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Canadian oil sands research keeps production competitive

By Jim Stott
Calgary Correspondent

The future of Canada's continuing capacity to produce and export oil lies in the massive oil sands deposits in the Fort McMurray region of northern Alberta. Recoverable reserves with current technology are estimated at more than 300 billion bbl of bitumen.

They are expected to play a key role in any North American continental energy plan.

Whether oil sands production meets its potential will depend heavily on the ability of a substantial, and often cooperative, research effort by industry, government agencies, and universities to find more efficient and economic ways to harvest, transport, and process the oil sands.

A number of major expansion projects are already under way by existing oil sands operators such as Syncrude Canada Ltd. and Suncor Inc. These, plus projects under development or on the drawing board, are worth an estimated $51 billion (Can.). Current oil sands production of about 600,000 b/d is expected to grow to 1.9 million b/d within a decade. Syncrude, already Canada's largest oil producer with production averaging 210,000 b/d, recently began planning a $4.1 billion third phase that will expand production 110,000 b/d by 2005.

Research has helped make oil sands and heavy oil recovery production costs competitive with conventional crude and other energy commodities. The consistent trend since the late 1970s, with some blips in the graph, has been a steady reduction in production costs, largely attributed to research efforts.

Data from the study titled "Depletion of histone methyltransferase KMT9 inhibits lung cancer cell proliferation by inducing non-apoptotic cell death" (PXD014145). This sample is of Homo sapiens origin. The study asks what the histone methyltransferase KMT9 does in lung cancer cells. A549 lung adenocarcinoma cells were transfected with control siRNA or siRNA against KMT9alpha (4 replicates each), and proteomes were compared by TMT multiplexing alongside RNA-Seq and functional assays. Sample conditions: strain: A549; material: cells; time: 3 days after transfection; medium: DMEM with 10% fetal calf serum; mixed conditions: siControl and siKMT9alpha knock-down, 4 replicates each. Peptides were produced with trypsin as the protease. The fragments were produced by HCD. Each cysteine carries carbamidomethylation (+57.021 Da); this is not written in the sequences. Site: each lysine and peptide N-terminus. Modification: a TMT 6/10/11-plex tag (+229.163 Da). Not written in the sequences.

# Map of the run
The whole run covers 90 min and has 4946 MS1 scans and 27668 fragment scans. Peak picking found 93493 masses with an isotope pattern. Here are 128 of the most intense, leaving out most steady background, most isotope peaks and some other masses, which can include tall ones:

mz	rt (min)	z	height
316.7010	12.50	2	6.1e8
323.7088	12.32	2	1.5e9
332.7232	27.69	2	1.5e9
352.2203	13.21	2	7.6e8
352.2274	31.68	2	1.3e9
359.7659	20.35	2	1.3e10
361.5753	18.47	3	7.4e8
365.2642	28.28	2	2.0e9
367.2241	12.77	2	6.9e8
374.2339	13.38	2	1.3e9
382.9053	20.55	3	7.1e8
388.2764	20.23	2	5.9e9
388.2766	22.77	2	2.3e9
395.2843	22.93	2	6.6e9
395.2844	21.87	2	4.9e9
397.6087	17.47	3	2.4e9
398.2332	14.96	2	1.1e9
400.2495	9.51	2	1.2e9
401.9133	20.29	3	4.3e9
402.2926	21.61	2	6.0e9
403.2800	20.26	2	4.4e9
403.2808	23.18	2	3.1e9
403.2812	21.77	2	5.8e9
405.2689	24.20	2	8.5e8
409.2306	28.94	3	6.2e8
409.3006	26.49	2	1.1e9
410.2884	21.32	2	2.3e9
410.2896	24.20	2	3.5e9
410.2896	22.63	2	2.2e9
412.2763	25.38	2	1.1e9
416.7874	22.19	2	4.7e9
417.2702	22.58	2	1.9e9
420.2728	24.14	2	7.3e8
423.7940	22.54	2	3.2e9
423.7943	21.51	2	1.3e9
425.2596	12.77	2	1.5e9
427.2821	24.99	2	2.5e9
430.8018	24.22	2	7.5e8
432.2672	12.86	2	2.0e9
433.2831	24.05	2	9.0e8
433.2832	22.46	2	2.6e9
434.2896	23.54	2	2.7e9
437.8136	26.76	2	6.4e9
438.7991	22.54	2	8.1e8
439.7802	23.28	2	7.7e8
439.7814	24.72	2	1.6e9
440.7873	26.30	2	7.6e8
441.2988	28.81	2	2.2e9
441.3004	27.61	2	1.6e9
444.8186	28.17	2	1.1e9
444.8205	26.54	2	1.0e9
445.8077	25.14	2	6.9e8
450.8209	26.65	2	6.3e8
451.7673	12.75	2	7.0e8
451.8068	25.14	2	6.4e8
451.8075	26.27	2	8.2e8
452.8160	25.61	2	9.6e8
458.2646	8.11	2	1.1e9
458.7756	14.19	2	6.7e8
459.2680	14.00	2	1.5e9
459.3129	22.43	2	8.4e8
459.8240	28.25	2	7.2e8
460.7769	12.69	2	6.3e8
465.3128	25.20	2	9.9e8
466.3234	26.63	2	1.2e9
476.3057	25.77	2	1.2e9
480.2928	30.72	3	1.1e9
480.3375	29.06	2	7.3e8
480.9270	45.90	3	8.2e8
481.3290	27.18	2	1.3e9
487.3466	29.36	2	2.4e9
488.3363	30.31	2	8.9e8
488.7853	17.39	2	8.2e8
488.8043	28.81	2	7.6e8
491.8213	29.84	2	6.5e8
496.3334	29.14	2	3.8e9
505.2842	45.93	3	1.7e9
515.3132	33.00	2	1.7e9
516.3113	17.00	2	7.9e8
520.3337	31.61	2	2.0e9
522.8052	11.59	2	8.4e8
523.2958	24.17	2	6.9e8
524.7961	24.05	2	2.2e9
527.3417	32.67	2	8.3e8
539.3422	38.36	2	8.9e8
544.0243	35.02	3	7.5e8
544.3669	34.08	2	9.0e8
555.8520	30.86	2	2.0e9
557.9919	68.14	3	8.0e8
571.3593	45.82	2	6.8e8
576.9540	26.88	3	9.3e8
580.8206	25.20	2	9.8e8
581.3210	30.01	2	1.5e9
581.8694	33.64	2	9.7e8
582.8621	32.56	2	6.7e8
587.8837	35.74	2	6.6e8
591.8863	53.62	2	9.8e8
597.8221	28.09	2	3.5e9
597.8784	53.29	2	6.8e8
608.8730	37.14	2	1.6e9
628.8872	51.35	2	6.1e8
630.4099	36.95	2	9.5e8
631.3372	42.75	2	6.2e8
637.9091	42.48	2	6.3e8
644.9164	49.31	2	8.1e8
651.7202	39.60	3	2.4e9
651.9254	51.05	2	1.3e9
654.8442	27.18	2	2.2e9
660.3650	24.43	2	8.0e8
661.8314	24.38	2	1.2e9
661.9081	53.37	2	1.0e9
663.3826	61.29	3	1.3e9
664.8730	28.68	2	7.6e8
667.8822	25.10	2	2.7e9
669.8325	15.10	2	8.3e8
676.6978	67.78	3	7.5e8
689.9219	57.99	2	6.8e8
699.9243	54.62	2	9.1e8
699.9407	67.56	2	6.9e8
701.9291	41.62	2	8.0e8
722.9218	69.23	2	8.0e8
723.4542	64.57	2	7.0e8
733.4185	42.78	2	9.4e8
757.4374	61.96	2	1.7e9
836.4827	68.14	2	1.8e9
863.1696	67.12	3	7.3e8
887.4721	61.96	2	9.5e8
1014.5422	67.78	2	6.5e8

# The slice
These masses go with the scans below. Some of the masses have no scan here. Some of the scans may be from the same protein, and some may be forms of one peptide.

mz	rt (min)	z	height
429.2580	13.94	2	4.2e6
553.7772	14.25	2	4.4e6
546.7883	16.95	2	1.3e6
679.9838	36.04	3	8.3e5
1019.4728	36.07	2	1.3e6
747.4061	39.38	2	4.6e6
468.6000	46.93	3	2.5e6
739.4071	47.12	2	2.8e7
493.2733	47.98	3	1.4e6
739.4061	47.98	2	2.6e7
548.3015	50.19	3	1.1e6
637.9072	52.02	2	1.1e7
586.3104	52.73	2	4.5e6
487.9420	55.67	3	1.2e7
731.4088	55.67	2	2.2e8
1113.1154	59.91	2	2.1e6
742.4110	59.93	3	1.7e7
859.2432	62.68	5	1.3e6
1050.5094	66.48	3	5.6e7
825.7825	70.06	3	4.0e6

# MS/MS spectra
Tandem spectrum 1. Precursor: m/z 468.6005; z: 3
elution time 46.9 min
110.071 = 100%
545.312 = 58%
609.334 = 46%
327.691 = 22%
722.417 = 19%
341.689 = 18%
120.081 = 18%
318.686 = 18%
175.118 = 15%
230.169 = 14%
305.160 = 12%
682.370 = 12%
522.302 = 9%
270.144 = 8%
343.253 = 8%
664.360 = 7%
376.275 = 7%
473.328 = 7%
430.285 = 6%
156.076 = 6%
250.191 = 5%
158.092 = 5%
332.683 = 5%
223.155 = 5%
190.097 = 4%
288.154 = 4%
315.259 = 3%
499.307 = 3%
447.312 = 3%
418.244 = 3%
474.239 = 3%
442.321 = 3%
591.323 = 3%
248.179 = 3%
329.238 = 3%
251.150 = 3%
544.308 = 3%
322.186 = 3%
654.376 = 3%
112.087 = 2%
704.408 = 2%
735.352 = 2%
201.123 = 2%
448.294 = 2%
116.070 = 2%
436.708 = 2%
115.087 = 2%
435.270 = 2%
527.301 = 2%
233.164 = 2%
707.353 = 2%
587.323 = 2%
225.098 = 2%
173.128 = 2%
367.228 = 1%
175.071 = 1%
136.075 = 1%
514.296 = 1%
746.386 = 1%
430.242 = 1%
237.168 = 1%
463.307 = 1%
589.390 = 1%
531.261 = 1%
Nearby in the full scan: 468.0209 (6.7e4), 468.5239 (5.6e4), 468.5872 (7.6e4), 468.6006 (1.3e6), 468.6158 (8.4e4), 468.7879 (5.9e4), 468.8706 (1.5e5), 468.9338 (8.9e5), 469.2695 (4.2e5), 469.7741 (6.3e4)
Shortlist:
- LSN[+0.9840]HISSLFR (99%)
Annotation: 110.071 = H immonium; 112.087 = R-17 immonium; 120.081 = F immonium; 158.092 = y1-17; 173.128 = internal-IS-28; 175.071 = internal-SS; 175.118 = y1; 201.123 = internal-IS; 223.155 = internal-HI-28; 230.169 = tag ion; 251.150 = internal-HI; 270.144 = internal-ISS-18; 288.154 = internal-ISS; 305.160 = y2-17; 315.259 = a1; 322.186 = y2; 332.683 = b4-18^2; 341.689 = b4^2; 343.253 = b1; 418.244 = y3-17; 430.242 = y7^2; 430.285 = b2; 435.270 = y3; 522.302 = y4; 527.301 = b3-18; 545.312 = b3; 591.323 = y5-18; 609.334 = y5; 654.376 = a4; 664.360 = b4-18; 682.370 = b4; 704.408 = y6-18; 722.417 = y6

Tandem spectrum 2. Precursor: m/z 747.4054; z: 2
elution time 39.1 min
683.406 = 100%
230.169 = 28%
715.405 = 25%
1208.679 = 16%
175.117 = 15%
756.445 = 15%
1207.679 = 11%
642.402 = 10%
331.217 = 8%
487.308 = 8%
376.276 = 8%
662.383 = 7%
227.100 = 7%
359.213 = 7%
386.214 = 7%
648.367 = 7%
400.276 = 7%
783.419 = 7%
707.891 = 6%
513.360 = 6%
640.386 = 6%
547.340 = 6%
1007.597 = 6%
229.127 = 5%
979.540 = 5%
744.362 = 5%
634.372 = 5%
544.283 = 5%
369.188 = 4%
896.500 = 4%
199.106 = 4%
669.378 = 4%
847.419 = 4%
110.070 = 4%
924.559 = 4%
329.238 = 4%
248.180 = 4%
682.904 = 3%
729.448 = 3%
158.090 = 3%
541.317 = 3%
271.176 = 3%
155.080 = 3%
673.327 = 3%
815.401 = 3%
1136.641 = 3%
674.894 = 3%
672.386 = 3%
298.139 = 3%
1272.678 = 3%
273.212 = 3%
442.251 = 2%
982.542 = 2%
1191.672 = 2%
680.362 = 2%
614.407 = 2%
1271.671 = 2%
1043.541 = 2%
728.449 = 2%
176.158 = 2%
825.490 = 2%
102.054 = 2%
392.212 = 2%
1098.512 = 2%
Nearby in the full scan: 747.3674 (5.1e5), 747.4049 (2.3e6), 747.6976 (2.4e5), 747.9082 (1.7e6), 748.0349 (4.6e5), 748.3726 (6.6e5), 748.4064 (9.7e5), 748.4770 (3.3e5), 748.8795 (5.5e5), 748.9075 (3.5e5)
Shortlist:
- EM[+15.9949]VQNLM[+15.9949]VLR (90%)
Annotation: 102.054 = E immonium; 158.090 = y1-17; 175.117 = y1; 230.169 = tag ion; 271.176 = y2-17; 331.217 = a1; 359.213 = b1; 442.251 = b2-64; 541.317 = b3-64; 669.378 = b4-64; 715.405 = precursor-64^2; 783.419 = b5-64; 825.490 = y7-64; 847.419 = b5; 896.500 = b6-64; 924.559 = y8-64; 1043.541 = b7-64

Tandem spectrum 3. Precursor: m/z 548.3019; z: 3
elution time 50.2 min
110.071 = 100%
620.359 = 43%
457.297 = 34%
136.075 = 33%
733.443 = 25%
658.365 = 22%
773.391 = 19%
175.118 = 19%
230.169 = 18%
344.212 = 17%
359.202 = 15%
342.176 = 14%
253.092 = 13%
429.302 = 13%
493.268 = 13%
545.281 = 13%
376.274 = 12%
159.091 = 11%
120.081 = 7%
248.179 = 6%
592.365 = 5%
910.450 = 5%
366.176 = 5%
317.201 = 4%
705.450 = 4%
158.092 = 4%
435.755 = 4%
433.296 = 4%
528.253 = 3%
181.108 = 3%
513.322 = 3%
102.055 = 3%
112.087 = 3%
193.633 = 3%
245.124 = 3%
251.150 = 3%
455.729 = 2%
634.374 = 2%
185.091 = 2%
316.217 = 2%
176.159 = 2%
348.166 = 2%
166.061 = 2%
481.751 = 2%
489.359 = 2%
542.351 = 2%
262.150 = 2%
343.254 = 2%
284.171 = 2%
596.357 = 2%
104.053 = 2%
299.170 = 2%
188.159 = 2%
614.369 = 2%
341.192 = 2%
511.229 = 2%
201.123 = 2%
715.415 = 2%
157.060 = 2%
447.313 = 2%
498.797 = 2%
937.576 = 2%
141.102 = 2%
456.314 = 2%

Syncrude, a six-company consortium, says there has been a steady decline in its production costs, from $25.81 in 1979 to $12.64 in 1999. Syncrude is experiencing an increase in costs to $17.45/bbl in 2000 and $21.02 in the second quarter of this year. The group attributes the increase to lower production, maintenance costs, and higher natural gas prices. The massive overhead costs of running an oil sands operation remain the same, even when production drops.

Syncrude spends more than $30 million/year on research and has a state-of-the-art research center in Edmonton with a staff of 90 persons.

Areas of research include analytical chemistry, bitumen chemistry, materials research, measurement and analysis, separation processes, slurry transport, and tailings management.

John Oxenford, Syncrude's manager of research programs, says one of the characteristics of Syncrude has been its ability to continually find ways to develop and implement technology.

"This has been one of the major contributors to our ability, and the oil sands industry in general, to contain and reduce costs year over year," Oxenford says.

"Many of the developments that have come from Syncrude's research have become standards for the industry."

Oxenford says two of the main thrusts of Syncrude research include materials handling and environmental issues.

He said oil sand excavated from the mine face originally was transported to a bitumen extraction facility by conveyors. Development of larger pumps, larger crushers, larger trucks, and a slurrying device called a cyclofeeder makes it possible to move oil sands by pipeline, with a significant cost saving. By 2003, virtually all oil sand will be moved by pipeline or hydrotransport.